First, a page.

The history of the sundial is partly that of the human being, and his quest for the knowledge of time.
The existence of sundials dates from more than 3,500 years ago. At first, they were made in the shape of a stone obelisk, before that, time was measured by the observation of a significant feature in the landscape, whose shade patterns would dictate the time of our ancestors.
Cultures of thousand years ago possessed enough scientific knowledge of astronomy and mathematics to develop items which enabled them to determine the approximate passing of time. For hundreds of years, the clicsidras or waterclocks were used, which had either the shape of simple recipients, or were rather complex formations of furniture or even floating constructions, with cisterns, figures etc. Other clocks worked with sand, fire, incense, candles etc. The ancient monks would take turns at reading the Bible throughout the night to calculate the passing of the hours and thus determine the time of the different prayers.
These clocks were introduced into Spain by the Romans, who knew how to make them, and who used to place them in villas and on paths. Later, their use declined until the arrival of the Arabs, who spread their use all over Europe. Flintstone workers and plaster makers used them in their work. The Spanish king, Alfonso X the Wise studied the subject and he had works of Arabic and Jewish authors translated into Spanish.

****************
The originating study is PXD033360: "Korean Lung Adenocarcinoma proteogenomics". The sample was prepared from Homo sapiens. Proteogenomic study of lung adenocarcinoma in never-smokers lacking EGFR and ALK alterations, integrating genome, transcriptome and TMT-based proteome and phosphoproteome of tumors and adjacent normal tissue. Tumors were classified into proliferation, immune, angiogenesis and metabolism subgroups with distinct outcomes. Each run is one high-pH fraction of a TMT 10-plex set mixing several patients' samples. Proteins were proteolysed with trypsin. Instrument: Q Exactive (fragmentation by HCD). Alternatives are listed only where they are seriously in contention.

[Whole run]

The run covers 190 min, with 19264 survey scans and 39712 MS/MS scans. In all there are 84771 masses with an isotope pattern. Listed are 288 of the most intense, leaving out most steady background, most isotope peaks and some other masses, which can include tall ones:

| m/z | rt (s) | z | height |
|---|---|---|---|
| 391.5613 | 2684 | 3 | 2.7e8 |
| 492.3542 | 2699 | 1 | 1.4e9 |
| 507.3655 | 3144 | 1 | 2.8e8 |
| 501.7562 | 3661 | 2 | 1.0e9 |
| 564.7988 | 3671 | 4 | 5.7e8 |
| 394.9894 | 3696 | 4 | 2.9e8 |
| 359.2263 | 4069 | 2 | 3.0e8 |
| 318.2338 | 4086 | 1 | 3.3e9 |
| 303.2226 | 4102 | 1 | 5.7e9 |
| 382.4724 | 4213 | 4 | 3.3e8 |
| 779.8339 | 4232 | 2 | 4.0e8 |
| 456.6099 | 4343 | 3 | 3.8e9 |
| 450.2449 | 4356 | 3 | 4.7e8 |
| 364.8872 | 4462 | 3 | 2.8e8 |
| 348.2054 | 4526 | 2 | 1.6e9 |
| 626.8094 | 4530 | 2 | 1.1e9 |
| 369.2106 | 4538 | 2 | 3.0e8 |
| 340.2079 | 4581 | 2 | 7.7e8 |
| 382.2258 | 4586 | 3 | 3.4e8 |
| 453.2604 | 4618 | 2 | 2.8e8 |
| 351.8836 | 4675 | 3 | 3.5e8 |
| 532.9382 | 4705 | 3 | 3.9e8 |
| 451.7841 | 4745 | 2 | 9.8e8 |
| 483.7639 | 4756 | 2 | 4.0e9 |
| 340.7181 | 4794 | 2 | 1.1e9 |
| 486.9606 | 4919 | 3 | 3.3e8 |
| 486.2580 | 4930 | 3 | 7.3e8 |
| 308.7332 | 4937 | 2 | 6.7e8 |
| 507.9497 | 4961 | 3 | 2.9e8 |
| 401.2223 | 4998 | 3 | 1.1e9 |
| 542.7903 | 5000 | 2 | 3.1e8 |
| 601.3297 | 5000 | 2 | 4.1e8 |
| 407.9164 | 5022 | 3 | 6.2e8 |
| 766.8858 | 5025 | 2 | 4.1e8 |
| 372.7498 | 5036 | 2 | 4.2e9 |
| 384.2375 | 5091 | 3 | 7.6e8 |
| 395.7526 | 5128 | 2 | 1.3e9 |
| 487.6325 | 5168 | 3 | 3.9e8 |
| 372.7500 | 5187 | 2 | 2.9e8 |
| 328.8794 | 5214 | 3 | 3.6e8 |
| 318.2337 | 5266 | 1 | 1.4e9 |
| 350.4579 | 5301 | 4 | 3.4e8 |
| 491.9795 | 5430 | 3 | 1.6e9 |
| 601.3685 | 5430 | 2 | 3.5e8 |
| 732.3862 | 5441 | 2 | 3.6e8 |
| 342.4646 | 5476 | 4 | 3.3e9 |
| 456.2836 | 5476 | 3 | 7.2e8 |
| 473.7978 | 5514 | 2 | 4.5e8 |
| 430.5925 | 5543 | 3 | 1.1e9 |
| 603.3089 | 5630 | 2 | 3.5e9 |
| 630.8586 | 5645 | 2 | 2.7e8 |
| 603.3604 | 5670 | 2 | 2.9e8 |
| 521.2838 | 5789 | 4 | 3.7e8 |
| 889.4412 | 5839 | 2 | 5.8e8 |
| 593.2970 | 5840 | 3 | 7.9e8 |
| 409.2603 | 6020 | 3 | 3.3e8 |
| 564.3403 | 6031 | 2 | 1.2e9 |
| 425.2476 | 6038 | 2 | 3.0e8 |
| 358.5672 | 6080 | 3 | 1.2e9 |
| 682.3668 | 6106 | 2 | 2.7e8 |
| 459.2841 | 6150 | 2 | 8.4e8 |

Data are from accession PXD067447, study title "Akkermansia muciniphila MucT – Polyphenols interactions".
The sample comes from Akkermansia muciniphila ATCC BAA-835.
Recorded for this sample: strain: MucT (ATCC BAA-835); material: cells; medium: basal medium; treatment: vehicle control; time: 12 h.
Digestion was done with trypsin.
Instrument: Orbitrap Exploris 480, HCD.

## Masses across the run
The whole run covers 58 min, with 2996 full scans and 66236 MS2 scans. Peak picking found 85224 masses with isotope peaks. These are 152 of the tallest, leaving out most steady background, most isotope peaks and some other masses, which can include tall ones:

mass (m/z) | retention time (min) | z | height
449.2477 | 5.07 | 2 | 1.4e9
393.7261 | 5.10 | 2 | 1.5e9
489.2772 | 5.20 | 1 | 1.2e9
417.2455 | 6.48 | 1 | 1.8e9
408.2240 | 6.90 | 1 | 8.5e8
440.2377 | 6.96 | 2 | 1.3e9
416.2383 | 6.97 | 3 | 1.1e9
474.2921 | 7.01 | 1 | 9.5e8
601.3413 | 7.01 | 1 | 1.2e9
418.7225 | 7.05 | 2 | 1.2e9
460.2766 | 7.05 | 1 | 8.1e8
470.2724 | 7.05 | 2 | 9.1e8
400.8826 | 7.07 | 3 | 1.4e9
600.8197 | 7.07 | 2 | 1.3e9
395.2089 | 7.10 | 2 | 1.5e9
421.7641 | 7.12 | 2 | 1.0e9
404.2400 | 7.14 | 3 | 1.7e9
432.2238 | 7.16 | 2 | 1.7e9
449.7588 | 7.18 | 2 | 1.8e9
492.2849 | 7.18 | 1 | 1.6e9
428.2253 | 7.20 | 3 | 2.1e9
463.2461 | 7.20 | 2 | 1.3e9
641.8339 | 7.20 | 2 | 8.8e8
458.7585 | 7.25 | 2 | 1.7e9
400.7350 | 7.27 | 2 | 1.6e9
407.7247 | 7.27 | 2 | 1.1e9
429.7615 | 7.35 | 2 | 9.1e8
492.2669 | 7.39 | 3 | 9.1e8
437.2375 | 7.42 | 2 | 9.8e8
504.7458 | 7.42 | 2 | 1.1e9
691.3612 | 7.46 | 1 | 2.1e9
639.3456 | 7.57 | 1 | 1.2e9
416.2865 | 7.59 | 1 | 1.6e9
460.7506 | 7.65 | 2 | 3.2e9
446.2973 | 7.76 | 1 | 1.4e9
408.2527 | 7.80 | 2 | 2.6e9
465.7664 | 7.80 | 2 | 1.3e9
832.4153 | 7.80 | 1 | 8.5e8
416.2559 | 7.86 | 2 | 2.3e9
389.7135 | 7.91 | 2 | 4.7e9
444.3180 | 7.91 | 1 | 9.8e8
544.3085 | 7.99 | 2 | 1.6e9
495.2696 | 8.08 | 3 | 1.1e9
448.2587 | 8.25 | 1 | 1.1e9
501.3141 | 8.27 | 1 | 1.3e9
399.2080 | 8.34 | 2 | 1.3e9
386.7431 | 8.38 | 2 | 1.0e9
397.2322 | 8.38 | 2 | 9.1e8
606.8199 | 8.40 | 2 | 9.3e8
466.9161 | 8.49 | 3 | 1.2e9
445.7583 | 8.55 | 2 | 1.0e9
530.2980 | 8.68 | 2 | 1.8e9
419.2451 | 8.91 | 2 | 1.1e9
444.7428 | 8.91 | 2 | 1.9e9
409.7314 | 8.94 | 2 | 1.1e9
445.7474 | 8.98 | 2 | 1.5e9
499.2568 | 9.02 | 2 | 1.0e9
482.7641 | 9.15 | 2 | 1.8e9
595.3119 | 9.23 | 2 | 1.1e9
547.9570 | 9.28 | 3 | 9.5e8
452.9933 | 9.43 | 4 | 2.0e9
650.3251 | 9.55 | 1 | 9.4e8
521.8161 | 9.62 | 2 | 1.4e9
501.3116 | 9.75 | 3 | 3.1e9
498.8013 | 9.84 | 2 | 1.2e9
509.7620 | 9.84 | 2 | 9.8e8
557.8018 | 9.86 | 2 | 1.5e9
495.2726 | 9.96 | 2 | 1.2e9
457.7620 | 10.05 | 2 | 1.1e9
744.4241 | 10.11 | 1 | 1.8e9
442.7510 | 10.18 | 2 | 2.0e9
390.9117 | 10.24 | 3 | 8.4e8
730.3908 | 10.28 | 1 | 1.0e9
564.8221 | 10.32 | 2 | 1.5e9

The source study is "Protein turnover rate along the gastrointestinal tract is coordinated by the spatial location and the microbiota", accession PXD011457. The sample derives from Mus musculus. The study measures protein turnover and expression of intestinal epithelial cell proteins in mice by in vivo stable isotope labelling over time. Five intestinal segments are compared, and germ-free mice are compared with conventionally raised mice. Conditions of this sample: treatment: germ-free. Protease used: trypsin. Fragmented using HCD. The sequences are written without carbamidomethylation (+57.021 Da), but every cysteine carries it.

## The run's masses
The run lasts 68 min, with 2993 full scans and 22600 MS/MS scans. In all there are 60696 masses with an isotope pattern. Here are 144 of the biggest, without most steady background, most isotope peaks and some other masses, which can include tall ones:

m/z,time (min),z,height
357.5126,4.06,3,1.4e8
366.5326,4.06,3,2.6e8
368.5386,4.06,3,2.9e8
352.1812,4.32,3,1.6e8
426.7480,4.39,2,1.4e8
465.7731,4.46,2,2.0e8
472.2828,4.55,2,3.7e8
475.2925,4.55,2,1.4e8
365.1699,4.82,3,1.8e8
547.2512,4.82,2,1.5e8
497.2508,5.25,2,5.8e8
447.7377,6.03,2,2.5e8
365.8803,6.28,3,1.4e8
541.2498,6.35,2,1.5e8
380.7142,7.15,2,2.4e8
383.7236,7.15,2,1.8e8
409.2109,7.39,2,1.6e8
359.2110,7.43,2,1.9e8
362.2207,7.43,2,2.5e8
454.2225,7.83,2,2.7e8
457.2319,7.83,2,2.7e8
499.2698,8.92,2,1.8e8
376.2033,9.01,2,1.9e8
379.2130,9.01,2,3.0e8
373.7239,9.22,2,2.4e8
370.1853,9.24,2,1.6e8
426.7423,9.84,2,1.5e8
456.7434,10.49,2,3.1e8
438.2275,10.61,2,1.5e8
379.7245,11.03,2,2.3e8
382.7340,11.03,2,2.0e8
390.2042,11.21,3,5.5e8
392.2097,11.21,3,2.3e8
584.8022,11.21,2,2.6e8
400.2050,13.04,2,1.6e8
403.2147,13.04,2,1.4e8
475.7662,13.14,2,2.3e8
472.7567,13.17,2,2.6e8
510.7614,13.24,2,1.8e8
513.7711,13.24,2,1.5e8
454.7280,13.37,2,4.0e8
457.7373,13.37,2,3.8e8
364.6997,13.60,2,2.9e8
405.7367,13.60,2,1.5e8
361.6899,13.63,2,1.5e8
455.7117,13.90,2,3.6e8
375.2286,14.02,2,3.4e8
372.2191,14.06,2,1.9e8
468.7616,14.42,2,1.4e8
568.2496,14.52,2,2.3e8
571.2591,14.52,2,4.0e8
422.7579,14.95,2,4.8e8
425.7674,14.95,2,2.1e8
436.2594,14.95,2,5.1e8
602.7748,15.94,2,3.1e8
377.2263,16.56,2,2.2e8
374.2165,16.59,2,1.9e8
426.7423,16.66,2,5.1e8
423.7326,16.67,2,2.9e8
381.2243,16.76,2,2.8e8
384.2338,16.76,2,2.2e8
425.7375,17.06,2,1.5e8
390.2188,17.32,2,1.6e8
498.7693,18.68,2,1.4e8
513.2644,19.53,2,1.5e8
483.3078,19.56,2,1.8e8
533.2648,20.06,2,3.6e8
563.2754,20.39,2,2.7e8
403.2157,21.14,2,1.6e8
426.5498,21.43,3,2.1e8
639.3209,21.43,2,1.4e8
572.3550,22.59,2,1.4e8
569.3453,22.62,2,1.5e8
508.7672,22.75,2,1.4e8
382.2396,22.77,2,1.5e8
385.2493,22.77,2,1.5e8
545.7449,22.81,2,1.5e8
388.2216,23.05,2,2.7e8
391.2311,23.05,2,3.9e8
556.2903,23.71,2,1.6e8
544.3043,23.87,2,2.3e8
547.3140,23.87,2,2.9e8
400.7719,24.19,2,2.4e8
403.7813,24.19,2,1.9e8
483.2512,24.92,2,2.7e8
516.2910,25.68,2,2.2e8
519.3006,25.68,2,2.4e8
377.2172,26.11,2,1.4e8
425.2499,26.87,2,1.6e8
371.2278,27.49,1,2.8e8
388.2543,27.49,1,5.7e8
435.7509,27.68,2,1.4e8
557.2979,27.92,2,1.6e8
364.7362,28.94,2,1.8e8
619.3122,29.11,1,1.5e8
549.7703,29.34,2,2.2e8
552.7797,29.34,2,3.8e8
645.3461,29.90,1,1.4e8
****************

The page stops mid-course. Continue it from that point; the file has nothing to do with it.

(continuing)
The Sundial eventually dominated the other systems thanks to its regularity, and for centuries it was the way of determining the different times of the day. Its decline began with the birth of the mechanical clock, although it coexisted with the latter for some time during which both models were built.
We know of many different types of sundials; from the small ring, or the stick, to the great building or square. These were built on the outside of walls and inside residences or churches, where a small ray of sun marked the hour on floors and columns. As well as the ancient which we can still find on church tower churches and streets, its use was extended to so many different sizes that you could even find the so called “pocket dials” which you could carry in your pocket; hence their name.
In other cultures, such as the Maya or the Hindu, great constructions were made which, due to their shape and orientation, constituted immense monumental dials, which became true astronomic observatories, where solstices and equinoxes could be verified.
Another instrument of those times was the so called noctuario, nocturlabio or star dial, which became an instrument for sailors, which was formed by various concentric circles which, by using the stars as a reference, could provide information on the approximate time at night, tides, moon phases, etc.
Magnificent public collections are kept in many cities, and it is easy to find old clocks in navy museums or in science museums, and even in planetariums.
There are also plenty of dials which greet us and show us the passing of the day on the walls of old buildings or parks.